Always be the Fisherman


Then Jesus said to Simon: don’t be afraid. From now on you will catch men. So, they pulled their boats up on shore, left everything, and followed Him” (Luke 5)

I think this song is a beautiful recuperation of the Gospel message. He walked the shore of Galilee and invited Peter and Andrew into Mission. Not that they could refuse. And then James and John. Not that they could either.

How to say “no” to God? How is that even “a thing”?

What would it have meant to be a fisherman at that time? A life of intrinsic danger and uncertainty; forever at the whims of the sea? A surrender to chance?

The sea was God in a way. An essence of uncertainties, any of which could be terminal.

To be a fisherman requires a level of bravery unavailable to me. But Jesus invited them into something even more uncertain: follow me, a vagabond, who might be God.

It turns out he was, of course. The anglers were sound in choice.

Why was Jesus impressed by fishermen? Why was his calling centred around them? Could it be that he was impressed by uncertainty, and would be unimpressed by the casual comforts we take as given?

Mike Scott wishes himself into that dangerous life, so that he can “cast out his sweet line, with abandonment and love”.

Let’s do the philosophy bit first. There are versions of evangelism which have the shape of argument.  Having looked at them and taught them for 30 years I consider them trivial. You can do the “proofs”. But they all assume a consistency of thought that are always in the gift of God anyway. To make the argument against God is to presuppose Him. To make the argument in His favour is to insult Him.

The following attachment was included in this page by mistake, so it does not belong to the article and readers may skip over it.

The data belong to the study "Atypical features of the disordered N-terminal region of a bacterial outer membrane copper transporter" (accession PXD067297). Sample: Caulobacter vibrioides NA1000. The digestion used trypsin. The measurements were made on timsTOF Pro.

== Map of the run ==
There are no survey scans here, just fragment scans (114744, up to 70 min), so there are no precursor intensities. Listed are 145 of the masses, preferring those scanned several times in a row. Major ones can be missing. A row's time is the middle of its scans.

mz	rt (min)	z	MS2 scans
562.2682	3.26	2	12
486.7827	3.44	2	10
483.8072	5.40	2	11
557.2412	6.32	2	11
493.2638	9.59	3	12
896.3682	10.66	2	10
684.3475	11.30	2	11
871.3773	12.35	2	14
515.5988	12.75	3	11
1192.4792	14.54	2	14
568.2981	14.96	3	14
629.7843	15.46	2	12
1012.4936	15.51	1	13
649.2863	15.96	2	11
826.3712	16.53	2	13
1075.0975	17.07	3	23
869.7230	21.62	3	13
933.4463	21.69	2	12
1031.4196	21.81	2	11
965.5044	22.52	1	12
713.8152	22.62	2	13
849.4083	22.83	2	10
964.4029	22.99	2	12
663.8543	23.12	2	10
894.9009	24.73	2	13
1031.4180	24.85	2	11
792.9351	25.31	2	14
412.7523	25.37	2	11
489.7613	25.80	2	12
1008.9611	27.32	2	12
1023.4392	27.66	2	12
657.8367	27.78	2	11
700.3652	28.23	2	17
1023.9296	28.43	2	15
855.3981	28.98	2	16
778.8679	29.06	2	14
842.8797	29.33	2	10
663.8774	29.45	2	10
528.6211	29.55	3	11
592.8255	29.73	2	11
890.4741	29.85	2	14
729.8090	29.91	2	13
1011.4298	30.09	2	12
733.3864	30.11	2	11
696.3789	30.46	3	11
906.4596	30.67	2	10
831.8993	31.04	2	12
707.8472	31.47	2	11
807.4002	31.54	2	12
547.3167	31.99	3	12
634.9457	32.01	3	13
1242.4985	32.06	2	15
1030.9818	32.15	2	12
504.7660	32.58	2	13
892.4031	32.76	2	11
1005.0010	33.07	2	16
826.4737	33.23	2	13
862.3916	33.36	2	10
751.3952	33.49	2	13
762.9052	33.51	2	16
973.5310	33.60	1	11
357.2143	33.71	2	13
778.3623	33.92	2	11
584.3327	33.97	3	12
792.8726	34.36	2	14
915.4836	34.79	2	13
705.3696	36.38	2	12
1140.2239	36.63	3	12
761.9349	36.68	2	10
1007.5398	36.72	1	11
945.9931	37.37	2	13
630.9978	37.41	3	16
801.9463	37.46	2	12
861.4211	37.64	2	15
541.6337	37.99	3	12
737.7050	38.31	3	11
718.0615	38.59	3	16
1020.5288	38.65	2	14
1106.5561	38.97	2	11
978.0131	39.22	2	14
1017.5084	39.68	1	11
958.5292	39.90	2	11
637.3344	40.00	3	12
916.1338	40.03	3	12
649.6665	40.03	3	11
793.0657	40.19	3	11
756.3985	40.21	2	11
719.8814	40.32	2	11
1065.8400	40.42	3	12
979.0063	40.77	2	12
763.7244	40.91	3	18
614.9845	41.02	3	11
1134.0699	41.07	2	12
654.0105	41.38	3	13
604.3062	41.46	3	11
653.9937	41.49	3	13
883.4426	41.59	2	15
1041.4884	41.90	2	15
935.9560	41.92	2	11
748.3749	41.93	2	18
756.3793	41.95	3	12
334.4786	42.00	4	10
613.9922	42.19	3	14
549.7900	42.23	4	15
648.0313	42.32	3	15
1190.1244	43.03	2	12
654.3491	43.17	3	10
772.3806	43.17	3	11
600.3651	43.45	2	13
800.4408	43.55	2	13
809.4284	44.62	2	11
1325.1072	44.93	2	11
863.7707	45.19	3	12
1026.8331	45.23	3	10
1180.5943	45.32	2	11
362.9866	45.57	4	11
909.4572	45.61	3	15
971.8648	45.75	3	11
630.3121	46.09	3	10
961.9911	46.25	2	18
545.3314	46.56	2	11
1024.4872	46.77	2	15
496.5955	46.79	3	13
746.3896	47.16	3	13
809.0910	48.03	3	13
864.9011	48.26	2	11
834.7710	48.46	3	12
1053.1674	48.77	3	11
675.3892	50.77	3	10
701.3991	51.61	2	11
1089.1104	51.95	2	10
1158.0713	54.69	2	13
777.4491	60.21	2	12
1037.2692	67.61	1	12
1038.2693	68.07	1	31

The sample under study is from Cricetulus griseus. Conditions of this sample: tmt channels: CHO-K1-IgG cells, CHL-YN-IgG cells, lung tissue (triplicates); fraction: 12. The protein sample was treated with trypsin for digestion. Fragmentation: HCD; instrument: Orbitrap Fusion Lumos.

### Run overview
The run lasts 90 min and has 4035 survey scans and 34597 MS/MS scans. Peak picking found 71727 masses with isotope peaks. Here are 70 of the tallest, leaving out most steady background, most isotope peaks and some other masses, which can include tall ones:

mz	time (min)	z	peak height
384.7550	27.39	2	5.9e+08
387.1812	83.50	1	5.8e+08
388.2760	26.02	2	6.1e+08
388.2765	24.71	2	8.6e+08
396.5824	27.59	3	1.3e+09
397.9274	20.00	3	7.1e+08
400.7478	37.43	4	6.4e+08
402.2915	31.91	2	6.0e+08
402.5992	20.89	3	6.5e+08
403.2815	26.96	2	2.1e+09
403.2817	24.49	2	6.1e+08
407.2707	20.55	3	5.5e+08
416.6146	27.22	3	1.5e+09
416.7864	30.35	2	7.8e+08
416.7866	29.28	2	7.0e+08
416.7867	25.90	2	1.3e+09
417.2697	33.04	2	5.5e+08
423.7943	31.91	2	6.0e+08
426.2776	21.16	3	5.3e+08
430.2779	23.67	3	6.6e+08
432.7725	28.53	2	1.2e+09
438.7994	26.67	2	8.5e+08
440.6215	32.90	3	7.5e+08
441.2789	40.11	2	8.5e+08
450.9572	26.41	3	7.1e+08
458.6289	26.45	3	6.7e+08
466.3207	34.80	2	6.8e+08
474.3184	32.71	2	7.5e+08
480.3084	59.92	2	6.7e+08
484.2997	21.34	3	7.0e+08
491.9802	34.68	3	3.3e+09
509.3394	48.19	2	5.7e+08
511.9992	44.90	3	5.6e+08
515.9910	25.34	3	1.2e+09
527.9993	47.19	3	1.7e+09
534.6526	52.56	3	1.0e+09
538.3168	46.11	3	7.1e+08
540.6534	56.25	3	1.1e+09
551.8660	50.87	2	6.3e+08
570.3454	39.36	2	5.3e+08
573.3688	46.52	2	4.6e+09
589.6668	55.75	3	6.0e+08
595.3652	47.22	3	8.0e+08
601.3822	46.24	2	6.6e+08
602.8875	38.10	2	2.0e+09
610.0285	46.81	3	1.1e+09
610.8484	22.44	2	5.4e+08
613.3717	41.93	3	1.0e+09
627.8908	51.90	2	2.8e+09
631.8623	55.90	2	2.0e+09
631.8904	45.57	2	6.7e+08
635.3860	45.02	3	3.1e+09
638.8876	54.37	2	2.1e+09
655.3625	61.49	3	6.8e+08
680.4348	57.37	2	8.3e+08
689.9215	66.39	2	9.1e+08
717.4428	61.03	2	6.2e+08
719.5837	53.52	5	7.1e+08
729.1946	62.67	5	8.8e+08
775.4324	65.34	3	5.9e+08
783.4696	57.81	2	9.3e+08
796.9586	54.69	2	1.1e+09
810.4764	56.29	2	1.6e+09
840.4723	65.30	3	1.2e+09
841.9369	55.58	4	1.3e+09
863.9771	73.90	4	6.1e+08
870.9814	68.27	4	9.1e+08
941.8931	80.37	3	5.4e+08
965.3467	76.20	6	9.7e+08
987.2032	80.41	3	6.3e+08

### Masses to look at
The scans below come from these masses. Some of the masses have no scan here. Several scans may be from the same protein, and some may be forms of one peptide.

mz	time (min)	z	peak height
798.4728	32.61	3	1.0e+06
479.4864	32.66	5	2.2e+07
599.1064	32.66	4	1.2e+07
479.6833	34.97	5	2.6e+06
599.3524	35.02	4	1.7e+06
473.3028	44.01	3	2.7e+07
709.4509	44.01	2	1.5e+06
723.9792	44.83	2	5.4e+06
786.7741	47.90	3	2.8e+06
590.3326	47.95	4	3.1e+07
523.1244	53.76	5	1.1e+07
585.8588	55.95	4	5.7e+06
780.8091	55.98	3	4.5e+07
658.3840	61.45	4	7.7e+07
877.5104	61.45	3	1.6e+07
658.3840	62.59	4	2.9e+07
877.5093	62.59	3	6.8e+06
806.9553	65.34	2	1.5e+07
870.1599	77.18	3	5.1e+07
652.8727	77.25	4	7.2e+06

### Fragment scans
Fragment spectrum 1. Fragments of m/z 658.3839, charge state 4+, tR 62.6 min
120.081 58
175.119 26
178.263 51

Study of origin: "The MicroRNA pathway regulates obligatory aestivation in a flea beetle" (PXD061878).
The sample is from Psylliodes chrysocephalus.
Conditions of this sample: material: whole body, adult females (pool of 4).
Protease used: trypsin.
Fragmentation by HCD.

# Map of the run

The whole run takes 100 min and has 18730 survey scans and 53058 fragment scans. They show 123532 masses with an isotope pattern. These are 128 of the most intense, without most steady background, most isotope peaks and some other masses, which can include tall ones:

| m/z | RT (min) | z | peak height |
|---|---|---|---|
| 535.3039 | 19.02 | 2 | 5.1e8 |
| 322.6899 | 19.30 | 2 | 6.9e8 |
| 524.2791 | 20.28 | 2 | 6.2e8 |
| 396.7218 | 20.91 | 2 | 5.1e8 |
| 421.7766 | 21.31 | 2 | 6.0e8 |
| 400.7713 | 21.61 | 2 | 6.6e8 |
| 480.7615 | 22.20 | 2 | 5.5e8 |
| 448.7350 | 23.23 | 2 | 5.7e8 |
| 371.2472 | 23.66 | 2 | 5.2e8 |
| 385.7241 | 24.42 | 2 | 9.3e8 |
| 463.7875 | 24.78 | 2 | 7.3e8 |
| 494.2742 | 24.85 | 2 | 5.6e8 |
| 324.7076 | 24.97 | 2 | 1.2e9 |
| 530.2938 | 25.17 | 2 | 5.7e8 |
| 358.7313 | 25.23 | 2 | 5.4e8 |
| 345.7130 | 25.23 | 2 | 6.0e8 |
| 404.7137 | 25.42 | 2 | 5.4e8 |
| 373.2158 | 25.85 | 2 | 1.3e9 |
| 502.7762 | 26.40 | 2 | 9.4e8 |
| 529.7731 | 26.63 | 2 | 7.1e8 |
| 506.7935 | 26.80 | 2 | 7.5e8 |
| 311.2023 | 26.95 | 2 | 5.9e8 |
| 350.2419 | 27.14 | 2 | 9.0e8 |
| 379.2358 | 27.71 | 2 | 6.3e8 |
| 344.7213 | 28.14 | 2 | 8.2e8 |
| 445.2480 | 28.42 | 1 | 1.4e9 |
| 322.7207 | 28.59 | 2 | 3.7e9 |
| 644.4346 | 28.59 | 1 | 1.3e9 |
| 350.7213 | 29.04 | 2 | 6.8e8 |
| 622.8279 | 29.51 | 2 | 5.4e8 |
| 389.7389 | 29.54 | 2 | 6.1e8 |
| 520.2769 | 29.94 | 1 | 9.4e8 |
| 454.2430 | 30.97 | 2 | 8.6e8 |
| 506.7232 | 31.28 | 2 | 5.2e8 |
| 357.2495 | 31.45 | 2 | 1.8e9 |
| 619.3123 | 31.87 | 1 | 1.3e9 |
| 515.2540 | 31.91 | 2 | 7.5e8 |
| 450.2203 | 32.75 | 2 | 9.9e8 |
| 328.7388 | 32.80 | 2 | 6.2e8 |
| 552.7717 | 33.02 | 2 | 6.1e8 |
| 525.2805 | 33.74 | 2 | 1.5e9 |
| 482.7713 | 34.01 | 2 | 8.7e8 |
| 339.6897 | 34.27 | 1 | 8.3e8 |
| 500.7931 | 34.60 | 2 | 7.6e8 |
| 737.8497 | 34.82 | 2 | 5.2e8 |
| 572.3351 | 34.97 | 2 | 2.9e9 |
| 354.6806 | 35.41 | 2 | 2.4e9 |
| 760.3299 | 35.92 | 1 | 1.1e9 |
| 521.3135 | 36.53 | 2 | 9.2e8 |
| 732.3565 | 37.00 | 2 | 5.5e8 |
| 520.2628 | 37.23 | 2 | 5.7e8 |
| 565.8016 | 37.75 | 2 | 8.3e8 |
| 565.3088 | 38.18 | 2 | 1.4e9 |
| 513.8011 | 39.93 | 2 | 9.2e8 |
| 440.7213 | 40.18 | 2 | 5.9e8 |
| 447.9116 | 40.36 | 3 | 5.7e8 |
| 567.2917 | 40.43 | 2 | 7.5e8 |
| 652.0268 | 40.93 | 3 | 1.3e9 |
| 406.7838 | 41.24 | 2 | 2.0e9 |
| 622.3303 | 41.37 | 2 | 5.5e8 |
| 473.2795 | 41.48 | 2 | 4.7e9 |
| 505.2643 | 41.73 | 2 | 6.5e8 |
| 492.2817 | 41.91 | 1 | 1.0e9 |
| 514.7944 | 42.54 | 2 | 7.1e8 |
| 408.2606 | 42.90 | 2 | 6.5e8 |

When it comes to the “philosophy of religion” there is invariably some internal inconsistency.

Our relationship with Him is always qualified and contained (epistemically) by analogy or (in terms of feeling)  in indescribable immediacy.

Why does thought matter if feeling can deliver the same message in a different way?

There are things of utter significance which are beyond explication but are capable of intimation. The vehicle is always music.

Mike Scott is singing a version of  joy. It’s terrifying to be an angler. Which is why it’s beautiful.

And the original fishermen? All make a reappearance. In the presence and protection of the Lord. And usually at sea. What greater challenge than he asks you to walk on the water, to reside your trust in him?

I’ve read, written and talked the texts. I spend most of my waking hours doing that. I’m reasonably clever. But that insight, the divinity of the fisherman?

Always avoided me. Mike Scott communicates a meaning here.

We all learn to speak. To communicate? You judge.  Always cast out your sweet light, in abandonment and love. You never know who might bite.

Sean Walsh is a former university teacher in the philosophy of mind. That was a while ago – but he keeps up with the subject. 2015-2017 he was slightly homeless. He now writes and is the very proud father of a wonderful child. He is grateful for everything he has.